Cambodian Water Project of Massachusetts

Children at handwash station Omani Village 2016

Children at Omani Village primary school are lining up to wash their hands with safe, clean water, thanks to a school-sized biosand filter installed in 2016. Using the same design that is used worldwide for family-sized filters, this 500-gallon filter draws on water pumped from ponds near the school, filters it through the biosand filter BSF into a storage tank, and pipes it to handwashing stations.

School Biosand Filter, Primary School in Omani, 2016

 

Installing family biosand filter, Omani 2013

The Cambodian Water Project of Massachusetts has been working with Omani Village in Battambang Province for 12 years helping build infrastructure for water and sanitation: ponds, toilets, rainwater tanks, and biosand filters. In 2014 we funded training and materials for 90 families to install and use biosand filters for safe drinking water, and in 2015 we helped the village temple to dredge out three ponds to expand the villages’ ability to store water from the rainy season. Heat, head monk of Omani Buddhist temple, has been leading these projects and stays in close touch with Sokha and Ny Mao, Cambodian-Americans who left their homeland in 1983, settled in Amherst, MA, and founded the MA Cambodian Water Project in 2003 with friends and neighbors.

Deeply dredged pond, Omani Village, 2016

School children filling water bottles a BSF, Sierey School

In 2017 we funded another school biosand filter in Kampong Chnang Province. Children can fill their water bottles with clean, safe water as well as learn good hygiene by using the handwashing station. In this region we’ve been funding hand-dug concrete wells for over 13 years, working closely with local project leaders such as Sopal, head monk in Trapang Chan and Saruen Soek, a lay community leader near Ang Pagoda.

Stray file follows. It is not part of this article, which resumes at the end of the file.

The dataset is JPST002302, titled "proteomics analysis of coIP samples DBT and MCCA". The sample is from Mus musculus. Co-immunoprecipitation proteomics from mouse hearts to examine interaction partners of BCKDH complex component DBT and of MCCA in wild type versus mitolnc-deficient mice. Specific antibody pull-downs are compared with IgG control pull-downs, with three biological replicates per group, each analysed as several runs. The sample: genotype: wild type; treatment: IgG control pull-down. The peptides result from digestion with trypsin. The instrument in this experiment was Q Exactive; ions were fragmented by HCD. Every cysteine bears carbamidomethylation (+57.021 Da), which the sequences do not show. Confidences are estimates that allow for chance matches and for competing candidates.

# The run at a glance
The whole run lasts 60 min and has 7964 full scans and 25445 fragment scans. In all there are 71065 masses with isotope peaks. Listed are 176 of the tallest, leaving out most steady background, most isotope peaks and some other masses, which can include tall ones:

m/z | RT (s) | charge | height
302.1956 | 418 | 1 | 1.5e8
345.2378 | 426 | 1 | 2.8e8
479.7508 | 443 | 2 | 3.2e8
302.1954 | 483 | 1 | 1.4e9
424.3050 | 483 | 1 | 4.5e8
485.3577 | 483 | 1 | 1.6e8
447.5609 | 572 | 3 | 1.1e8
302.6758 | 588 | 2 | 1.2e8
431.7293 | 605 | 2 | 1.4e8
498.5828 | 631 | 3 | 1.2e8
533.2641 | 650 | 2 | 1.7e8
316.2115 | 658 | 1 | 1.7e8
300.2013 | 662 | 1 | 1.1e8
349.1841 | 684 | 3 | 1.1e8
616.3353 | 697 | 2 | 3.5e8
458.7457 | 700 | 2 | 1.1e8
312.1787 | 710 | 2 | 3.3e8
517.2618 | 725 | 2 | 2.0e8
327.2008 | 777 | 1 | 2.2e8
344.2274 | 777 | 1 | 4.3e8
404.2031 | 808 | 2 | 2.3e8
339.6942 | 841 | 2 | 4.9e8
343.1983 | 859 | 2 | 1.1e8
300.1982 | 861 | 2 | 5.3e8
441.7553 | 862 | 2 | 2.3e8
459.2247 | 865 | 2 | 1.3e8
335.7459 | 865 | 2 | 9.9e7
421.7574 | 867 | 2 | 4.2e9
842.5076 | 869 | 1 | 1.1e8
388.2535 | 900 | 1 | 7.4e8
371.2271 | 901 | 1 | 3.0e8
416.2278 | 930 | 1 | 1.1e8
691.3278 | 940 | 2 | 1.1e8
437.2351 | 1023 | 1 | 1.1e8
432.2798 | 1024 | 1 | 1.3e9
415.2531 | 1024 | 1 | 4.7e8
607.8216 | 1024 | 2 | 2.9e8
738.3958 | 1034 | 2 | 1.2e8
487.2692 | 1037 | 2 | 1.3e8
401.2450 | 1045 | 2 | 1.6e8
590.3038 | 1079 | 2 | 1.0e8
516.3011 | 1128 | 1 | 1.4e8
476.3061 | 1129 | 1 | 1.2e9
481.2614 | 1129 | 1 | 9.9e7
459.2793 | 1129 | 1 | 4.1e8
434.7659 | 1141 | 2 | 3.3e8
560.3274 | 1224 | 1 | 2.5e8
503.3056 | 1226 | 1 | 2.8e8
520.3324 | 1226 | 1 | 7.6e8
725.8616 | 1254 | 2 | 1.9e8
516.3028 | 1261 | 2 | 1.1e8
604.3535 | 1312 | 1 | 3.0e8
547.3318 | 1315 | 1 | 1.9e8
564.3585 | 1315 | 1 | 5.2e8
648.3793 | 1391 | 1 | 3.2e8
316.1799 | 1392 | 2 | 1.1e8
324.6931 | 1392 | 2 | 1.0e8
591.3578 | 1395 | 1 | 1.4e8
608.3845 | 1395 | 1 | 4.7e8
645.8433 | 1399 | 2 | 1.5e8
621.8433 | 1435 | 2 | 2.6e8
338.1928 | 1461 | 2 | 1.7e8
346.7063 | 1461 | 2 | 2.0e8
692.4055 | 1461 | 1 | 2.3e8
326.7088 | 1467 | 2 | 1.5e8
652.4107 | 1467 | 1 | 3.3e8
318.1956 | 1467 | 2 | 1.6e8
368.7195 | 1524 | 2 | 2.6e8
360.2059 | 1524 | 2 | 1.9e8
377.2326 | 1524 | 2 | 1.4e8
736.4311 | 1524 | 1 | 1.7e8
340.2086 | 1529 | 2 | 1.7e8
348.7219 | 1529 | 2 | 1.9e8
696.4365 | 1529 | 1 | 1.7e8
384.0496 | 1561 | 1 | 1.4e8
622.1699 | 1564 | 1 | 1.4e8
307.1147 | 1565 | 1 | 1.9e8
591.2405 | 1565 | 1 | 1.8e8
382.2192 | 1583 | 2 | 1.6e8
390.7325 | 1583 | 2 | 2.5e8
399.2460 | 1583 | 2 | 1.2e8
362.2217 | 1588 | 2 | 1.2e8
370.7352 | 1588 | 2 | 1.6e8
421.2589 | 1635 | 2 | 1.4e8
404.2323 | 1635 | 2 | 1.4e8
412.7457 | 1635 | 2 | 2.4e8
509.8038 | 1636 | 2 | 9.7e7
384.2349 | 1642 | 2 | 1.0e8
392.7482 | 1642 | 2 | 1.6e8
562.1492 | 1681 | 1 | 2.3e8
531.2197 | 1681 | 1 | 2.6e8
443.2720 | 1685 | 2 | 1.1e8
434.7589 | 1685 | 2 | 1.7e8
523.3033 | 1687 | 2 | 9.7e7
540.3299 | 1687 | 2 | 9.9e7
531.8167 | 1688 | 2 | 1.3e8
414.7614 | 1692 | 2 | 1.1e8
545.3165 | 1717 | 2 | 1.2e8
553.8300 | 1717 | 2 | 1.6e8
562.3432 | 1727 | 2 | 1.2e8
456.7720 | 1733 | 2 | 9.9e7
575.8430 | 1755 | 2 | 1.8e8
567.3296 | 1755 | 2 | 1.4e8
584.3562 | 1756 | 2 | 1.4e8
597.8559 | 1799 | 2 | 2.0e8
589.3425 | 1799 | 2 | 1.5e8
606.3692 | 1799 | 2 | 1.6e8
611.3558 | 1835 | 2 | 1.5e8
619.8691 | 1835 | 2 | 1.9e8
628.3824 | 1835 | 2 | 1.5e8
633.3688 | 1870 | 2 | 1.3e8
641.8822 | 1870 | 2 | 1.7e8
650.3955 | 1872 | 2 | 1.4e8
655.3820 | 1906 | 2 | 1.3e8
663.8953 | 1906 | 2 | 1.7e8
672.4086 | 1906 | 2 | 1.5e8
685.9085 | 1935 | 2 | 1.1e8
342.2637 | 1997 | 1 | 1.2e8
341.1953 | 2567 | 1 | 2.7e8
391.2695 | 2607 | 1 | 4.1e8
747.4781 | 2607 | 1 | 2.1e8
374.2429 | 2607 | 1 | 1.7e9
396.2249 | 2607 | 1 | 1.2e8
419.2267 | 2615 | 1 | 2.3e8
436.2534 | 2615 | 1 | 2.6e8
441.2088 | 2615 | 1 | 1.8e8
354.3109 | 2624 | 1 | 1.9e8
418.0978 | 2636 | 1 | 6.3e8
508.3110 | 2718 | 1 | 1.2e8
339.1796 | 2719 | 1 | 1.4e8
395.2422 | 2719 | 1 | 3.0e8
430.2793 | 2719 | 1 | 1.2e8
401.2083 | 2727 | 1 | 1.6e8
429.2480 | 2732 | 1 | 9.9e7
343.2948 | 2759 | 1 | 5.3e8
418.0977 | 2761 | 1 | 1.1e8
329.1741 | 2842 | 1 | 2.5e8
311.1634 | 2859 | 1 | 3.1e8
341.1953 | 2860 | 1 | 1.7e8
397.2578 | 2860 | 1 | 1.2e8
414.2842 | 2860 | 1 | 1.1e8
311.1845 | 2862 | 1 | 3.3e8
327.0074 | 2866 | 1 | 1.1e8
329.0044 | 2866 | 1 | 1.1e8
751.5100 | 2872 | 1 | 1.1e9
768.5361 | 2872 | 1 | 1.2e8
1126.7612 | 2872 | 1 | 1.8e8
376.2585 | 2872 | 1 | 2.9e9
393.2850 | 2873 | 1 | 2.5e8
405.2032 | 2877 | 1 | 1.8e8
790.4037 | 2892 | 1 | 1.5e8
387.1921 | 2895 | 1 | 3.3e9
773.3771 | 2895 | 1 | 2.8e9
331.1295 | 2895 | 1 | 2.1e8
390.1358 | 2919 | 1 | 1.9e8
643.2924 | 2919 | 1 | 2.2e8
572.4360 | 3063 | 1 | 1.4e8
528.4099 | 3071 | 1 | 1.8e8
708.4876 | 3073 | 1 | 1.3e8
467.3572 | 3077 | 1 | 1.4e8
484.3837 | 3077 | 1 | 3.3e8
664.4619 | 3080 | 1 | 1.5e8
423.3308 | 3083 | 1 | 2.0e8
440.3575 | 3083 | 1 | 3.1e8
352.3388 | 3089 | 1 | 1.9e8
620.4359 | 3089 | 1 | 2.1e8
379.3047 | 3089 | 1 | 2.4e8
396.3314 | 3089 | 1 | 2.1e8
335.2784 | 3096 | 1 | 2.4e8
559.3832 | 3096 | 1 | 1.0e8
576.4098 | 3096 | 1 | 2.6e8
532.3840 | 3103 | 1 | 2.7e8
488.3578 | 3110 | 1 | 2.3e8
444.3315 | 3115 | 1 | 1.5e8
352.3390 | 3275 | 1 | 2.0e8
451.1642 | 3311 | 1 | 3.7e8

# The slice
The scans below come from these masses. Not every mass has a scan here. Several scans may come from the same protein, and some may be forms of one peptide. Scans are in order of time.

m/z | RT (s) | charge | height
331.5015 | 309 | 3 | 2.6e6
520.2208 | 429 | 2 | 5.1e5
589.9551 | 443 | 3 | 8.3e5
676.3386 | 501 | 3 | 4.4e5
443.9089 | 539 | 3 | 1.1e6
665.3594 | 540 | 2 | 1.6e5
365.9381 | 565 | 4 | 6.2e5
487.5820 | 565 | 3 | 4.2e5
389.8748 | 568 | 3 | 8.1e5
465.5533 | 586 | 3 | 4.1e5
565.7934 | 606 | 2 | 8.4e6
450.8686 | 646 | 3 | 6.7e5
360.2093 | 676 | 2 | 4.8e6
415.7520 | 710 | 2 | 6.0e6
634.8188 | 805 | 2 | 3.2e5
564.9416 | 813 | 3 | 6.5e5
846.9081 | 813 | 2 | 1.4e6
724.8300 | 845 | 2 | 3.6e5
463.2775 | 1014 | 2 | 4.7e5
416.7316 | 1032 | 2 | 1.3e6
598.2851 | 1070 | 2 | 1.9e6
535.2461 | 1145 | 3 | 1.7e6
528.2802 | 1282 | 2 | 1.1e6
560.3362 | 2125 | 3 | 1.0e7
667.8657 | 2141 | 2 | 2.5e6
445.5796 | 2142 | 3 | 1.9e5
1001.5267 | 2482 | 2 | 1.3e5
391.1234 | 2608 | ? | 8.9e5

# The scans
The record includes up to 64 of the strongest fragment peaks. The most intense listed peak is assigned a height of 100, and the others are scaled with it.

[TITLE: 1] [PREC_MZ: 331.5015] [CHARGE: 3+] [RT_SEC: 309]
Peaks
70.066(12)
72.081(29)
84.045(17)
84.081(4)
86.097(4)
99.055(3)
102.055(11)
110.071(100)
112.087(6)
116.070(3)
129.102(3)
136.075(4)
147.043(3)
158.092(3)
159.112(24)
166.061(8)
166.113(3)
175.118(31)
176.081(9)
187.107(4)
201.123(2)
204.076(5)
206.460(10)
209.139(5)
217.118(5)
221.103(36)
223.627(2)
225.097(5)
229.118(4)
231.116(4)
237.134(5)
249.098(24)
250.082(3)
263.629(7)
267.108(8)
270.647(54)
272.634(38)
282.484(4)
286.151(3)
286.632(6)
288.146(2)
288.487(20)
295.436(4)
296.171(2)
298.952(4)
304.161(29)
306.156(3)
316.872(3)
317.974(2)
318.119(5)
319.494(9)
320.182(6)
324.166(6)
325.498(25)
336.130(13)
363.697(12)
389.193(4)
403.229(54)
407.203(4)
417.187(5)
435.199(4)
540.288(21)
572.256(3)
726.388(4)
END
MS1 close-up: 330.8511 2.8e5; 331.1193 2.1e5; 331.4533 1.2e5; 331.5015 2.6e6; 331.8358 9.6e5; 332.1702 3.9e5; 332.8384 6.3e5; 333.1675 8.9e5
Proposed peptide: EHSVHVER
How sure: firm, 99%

Concrete well # 36 in Ang region. Saruen stands behind the well.

Well # 74 in Trapang Chan

We are collaborating with two Cambodian NGO’s, Bareebo and Clear Cambodia, which specialize in community development, hygiene education, and biosand filter technology. They have contributed funding, helped find suitable schools, built and delivered filters, installed the large school filters, and offered training and support to families, local leaders, school staff, and children.

Over half of Cambodians lack access to safe water, and childhood disease and death from unsafe water is high. Biosand filters (BSF) are an effective, affordable, durable technology for cleaning particles and pathogens from water – a fact that we confirmed in 2014 when a group of Marlboro students and faculty traveled with us to Cambodia, and we tested ponds, wells, and BSF-filtered water. Water from the nearby river was high risk for E. coli, but after a journey through the biosand filter, it was clean.

Test culture showing E coli risk from water drawn from a well before (left) and after (right) passing through BSF.

 

Marlboro College group in Cambodia January 2018, with project leader Heat, left.

What’s Next in 2018? In January 2018, a group of faculty and students from Marlboro College in Marlboro, Vermont visited both regions, and worked with Clear Cambodia and local leaders to plan community biosand filters at three additional schools.  Each school BSF costs over $2500. Help us to raise additional funds for these special projects by donating to MW-CWP now!

 

 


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Our Mission: We improve health and quality of life in rural villages by building reliable, year-round, clean sources of water and installing latrines to reduce the contamination of water supplies.

 

 

Dredged pond filled with rainwater, Omani 2016

We use technologies that have been well tested in village conditions, are inexpensive, long lasting, and made of local materials. We have funded hand dug wells, which are 20-45 ft deep, lined with concrete rings (approximately $300 each), ponds that fill with rainwater (approximately $1,500 each), and concrete pit toilets that will last for years ($90 each). We focus on several villages in the central lowlands and build relationships with the village and project leaders, who keep in direct contact by phone.

The MA Cambodia Water Project is funded through an annual dinner and fund drive, with donations coming from more than

Constructing a concrete well

80 individuals and small organizations each year. Peace Development Fund is our fiscal sponsor. Our board consists of Cambodian-Americans who left Cambodia in the early 1980s and other Americans who have a concern for our mission. Board members visit our projects in Cambodia every two years, and cover all of our fundraising costs, at our personal expense.

 

 

 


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